By William Payton

Our hands are often the first place we really show our age. That’s why plastic surgeons such as Chicago’s John A. Kotis, MD, are all about hand rejuvenation.

Reconstructive hand surgery specialists like Kotis treat problems such as arthritis, nerve and tendon injuries, and congenital defects. The rapid development of minimally invasive aesthetic treatments such as injectables and energy-based therapies has allowed them to extend their skills to the aesthetic side of the business.

Kotis, a clinical instructor at the University of Illinois and at Midwestern University’s Chicago School of Osteopathic Medicine in Downers Grove, Ill, and a fellow of the American College of Surgeons as well as the American College of Osteopathic Surgeons, chatted with PSP about the needs and options available to hand aesthetic rejuvenation patients.

1) How much of your practice is devoted to hand surgery?

Approximately 40% of my practice is devoted to treating hand trauma and hand deformities.

2) Why did you pursue a fellowship in hand surgery?

Hand surgery has fascinated me since being a resident and fellow in plastic surgery at the Philadelphia Hand Center with Lee Osterman, MD. Hand surgery is incredibly intricate and challenging. It is also rewarding to be able to give one the ability to use and/or increase functionality in their hands. I now teach residents in hand surgery at the Illinois Masonic Medical Center here in Chicago, where I am a clinical instructor in plastic surgery/hand surgery.

3) Tell us about your Radiesse hand lift patients.

Radiesse hand lift patients are men and women between the ages of 34 and 65 who are bothered by the appearance of their hands. They feel that their hands look significantly older than the rest of their body. In the past, physicians aspirated and injected fat into the hands, which required surgery and could ultimately result in fat necrosis and/or clumping of the fat. Injectables are far more consistent and the results are not permanent, which matters when a patient is less than satisfied.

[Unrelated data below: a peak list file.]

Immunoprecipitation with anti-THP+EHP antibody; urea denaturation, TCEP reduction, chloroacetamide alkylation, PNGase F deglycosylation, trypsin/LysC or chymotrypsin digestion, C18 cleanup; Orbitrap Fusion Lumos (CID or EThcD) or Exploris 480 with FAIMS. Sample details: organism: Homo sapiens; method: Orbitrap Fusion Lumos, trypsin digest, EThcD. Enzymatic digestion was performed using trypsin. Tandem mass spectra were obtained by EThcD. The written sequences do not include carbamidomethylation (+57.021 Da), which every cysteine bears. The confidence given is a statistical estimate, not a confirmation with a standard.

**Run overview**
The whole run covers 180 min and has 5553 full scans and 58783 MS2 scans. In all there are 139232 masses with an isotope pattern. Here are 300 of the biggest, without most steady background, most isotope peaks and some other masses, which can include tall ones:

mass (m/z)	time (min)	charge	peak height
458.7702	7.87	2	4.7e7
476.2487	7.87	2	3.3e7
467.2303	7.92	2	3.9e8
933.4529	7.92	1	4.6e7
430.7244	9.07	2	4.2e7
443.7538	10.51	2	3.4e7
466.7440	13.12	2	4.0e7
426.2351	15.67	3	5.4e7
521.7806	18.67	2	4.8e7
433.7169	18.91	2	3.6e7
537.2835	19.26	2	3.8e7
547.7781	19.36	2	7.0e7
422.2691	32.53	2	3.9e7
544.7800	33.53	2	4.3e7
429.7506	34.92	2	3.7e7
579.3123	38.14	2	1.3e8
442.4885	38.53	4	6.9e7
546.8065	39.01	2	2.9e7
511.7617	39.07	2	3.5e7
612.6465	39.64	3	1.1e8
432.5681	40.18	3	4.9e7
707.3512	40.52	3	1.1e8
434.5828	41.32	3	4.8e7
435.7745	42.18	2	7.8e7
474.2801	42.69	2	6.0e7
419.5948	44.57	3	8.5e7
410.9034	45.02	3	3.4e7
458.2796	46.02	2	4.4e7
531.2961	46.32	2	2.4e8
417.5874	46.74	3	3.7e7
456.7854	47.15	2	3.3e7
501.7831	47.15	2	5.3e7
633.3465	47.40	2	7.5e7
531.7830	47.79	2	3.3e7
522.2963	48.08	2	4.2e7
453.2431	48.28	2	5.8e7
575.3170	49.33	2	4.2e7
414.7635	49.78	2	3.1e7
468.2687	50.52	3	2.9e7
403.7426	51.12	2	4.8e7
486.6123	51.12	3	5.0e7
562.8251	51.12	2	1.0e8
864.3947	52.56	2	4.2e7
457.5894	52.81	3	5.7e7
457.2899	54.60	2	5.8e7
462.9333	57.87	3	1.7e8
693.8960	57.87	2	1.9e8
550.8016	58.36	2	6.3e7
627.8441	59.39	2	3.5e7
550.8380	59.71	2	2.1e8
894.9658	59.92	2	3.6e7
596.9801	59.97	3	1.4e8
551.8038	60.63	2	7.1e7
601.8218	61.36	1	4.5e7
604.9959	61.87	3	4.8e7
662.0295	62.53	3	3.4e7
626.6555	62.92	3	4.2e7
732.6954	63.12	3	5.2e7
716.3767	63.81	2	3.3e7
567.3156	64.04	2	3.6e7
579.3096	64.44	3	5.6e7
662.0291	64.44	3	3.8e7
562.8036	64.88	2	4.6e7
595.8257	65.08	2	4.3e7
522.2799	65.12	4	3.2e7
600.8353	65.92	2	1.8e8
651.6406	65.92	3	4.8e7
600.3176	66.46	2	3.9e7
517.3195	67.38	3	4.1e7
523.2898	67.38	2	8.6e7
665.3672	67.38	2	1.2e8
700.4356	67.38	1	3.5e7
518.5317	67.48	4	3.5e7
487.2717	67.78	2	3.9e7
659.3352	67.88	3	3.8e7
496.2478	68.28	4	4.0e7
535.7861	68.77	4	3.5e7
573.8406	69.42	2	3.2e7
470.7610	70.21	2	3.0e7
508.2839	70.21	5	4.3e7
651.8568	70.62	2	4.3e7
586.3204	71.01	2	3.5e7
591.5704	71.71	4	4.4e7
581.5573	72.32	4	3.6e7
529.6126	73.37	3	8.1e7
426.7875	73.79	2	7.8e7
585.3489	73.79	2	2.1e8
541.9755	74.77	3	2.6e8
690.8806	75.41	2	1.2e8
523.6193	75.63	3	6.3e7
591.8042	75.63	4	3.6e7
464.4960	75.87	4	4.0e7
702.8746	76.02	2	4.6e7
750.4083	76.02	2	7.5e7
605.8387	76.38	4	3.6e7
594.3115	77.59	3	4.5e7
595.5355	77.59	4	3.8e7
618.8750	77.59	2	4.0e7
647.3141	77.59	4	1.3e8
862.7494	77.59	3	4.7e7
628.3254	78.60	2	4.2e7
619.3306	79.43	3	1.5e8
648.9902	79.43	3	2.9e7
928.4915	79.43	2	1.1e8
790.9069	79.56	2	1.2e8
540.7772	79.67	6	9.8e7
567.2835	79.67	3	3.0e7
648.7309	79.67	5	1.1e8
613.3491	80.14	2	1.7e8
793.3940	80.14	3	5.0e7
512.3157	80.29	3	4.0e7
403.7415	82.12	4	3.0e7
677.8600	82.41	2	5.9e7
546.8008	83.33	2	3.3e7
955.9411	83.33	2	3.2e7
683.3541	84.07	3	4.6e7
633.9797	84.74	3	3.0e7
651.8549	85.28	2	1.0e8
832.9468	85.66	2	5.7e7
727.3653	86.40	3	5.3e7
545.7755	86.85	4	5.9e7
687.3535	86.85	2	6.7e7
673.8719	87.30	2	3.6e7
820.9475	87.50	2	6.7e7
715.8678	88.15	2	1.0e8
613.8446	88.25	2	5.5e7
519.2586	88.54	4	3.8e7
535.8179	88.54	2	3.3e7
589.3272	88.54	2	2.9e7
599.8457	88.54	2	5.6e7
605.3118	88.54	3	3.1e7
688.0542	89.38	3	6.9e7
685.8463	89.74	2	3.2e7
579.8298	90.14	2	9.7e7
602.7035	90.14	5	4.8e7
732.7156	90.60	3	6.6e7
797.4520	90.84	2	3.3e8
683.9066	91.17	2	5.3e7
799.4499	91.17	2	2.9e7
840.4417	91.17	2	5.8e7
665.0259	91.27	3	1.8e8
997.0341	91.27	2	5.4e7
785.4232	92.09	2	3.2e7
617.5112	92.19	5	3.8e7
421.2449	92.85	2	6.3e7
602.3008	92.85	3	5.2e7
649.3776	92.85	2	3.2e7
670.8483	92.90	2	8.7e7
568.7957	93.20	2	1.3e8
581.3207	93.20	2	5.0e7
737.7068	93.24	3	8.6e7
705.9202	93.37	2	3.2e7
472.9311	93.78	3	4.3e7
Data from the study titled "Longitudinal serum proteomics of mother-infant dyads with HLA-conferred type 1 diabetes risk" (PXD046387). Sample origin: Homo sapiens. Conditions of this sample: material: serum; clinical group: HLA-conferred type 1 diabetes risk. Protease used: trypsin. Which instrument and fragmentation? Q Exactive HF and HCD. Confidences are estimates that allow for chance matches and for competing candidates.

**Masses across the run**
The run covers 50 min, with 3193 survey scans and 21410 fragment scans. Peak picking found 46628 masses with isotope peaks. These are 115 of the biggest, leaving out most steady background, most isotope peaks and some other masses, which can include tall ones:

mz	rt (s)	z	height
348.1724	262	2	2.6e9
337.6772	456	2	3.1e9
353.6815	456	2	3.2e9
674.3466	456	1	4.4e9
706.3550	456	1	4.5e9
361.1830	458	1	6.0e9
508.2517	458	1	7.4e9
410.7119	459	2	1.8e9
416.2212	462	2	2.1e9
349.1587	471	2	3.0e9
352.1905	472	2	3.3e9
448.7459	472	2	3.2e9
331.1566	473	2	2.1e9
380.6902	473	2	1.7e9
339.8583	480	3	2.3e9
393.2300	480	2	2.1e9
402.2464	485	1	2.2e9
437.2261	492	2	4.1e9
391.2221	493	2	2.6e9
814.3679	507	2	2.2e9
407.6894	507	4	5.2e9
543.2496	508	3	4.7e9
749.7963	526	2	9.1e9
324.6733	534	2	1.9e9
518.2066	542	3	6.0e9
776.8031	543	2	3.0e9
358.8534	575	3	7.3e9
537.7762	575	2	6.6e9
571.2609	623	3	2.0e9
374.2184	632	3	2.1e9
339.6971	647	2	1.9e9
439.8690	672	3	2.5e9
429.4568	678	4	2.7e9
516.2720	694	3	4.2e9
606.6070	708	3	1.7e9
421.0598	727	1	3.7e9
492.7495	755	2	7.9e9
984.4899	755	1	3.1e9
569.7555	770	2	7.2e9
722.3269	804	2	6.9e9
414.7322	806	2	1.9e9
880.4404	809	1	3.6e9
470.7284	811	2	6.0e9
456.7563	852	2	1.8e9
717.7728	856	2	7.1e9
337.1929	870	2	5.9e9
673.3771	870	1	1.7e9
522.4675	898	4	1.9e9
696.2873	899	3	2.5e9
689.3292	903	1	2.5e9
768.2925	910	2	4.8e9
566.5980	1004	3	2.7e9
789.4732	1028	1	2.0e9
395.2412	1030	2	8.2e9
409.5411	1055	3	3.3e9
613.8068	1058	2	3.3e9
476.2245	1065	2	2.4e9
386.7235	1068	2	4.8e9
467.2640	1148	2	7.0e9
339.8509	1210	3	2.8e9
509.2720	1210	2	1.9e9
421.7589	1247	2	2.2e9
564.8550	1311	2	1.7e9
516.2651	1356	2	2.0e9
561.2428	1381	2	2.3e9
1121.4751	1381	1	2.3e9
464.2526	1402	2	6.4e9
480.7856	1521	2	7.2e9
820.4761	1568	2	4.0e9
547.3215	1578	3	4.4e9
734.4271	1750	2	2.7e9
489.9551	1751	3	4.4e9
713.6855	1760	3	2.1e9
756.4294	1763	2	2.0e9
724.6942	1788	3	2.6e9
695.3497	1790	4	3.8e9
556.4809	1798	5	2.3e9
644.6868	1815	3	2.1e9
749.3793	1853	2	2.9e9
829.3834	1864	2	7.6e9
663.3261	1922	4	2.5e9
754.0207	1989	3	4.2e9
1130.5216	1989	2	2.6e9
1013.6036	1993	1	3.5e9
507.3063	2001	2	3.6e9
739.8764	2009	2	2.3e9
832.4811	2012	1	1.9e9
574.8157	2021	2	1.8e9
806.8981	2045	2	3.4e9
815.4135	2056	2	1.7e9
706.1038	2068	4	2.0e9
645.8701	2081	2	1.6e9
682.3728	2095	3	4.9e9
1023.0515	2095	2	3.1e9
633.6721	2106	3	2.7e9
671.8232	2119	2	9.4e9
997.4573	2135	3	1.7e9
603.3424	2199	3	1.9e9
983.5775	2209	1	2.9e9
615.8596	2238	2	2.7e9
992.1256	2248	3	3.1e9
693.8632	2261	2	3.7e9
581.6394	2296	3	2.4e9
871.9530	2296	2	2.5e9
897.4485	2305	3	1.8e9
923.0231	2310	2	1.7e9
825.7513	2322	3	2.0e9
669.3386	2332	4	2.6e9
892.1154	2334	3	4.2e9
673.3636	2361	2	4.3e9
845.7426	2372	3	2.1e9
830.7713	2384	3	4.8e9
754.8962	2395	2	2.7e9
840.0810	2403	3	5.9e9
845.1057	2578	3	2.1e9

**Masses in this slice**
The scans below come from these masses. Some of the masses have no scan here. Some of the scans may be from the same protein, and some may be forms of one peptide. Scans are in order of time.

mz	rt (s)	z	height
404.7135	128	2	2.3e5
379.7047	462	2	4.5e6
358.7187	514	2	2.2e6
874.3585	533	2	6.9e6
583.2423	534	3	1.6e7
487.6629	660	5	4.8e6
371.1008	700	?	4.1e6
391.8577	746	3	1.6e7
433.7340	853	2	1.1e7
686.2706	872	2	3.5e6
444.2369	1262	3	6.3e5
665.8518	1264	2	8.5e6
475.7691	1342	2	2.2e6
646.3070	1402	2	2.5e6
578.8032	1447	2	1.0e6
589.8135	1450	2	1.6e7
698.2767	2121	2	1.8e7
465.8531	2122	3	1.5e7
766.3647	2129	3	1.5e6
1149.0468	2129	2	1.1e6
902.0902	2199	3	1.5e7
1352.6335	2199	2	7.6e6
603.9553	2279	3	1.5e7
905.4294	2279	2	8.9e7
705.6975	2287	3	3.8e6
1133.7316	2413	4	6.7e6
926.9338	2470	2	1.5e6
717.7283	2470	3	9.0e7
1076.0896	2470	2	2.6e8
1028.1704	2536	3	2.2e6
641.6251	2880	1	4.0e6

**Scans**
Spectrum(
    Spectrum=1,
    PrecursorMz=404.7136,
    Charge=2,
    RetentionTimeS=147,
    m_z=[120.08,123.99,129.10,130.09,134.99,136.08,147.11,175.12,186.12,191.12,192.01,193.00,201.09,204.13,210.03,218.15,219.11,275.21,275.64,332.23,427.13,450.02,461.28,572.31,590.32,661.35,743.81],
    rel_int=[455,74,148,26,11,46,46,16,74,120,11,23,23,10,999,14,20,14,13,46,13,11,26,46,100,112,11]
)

4) Are engagement selfies driving this trend?

Engagement photos are a popular reason for some to consider Radiesse injections to their hands. However, I do not believe it is the trend.

5) What can you tell us about injecting Radiesse into the hands?

I inject over the index long and ring metacarpal ray in an equal amount over the proximal middle and distal aspects of the metacarpal. I then massage the area to even out the injected filler to improve the contour.

6) What can you offer today’s hand rejuvenation patient?

Patients are having their age spots removed from their hands and forearm. In my practice, we are combining procedures such as hand rejuvenation involving injectable fillers to improve atrophy with laser treatments to remove age spots for a more youthful appearance to the hands.

7) What other types of hand surgery do you perform?

I perform various hand surgical cases including reconstruction after trauma, repair of nerve and tendon injuries, fracture care, and reconstructive and joint-replacement surgery.

8) What is the most challenging reconstructive hand procedure you have performed?

I had a patient that was involved in a terrible accident involving a semi truck who almost lost her hand. After hours of reconstruction involving skin grafts, pinning and tendon repair, we were unable to save the thumb. I treated this patient for 3 years after the surgery and ultimately grew her a thumb by using flaps and a bone fixator.

9) What is your practice mantra?

Treat patients as you would treat your own family.

10) Where do you get your industry news?

I read industry journals in plastic surgery and hand surgery. I attend educational meetings and symposiums. Teaching helps keep me updated on the latest trends in the industry as well.

William Payton is a contributing writer for Plastic Surgery Practice magazine. He can be reached via PSPeditor@allied360.com.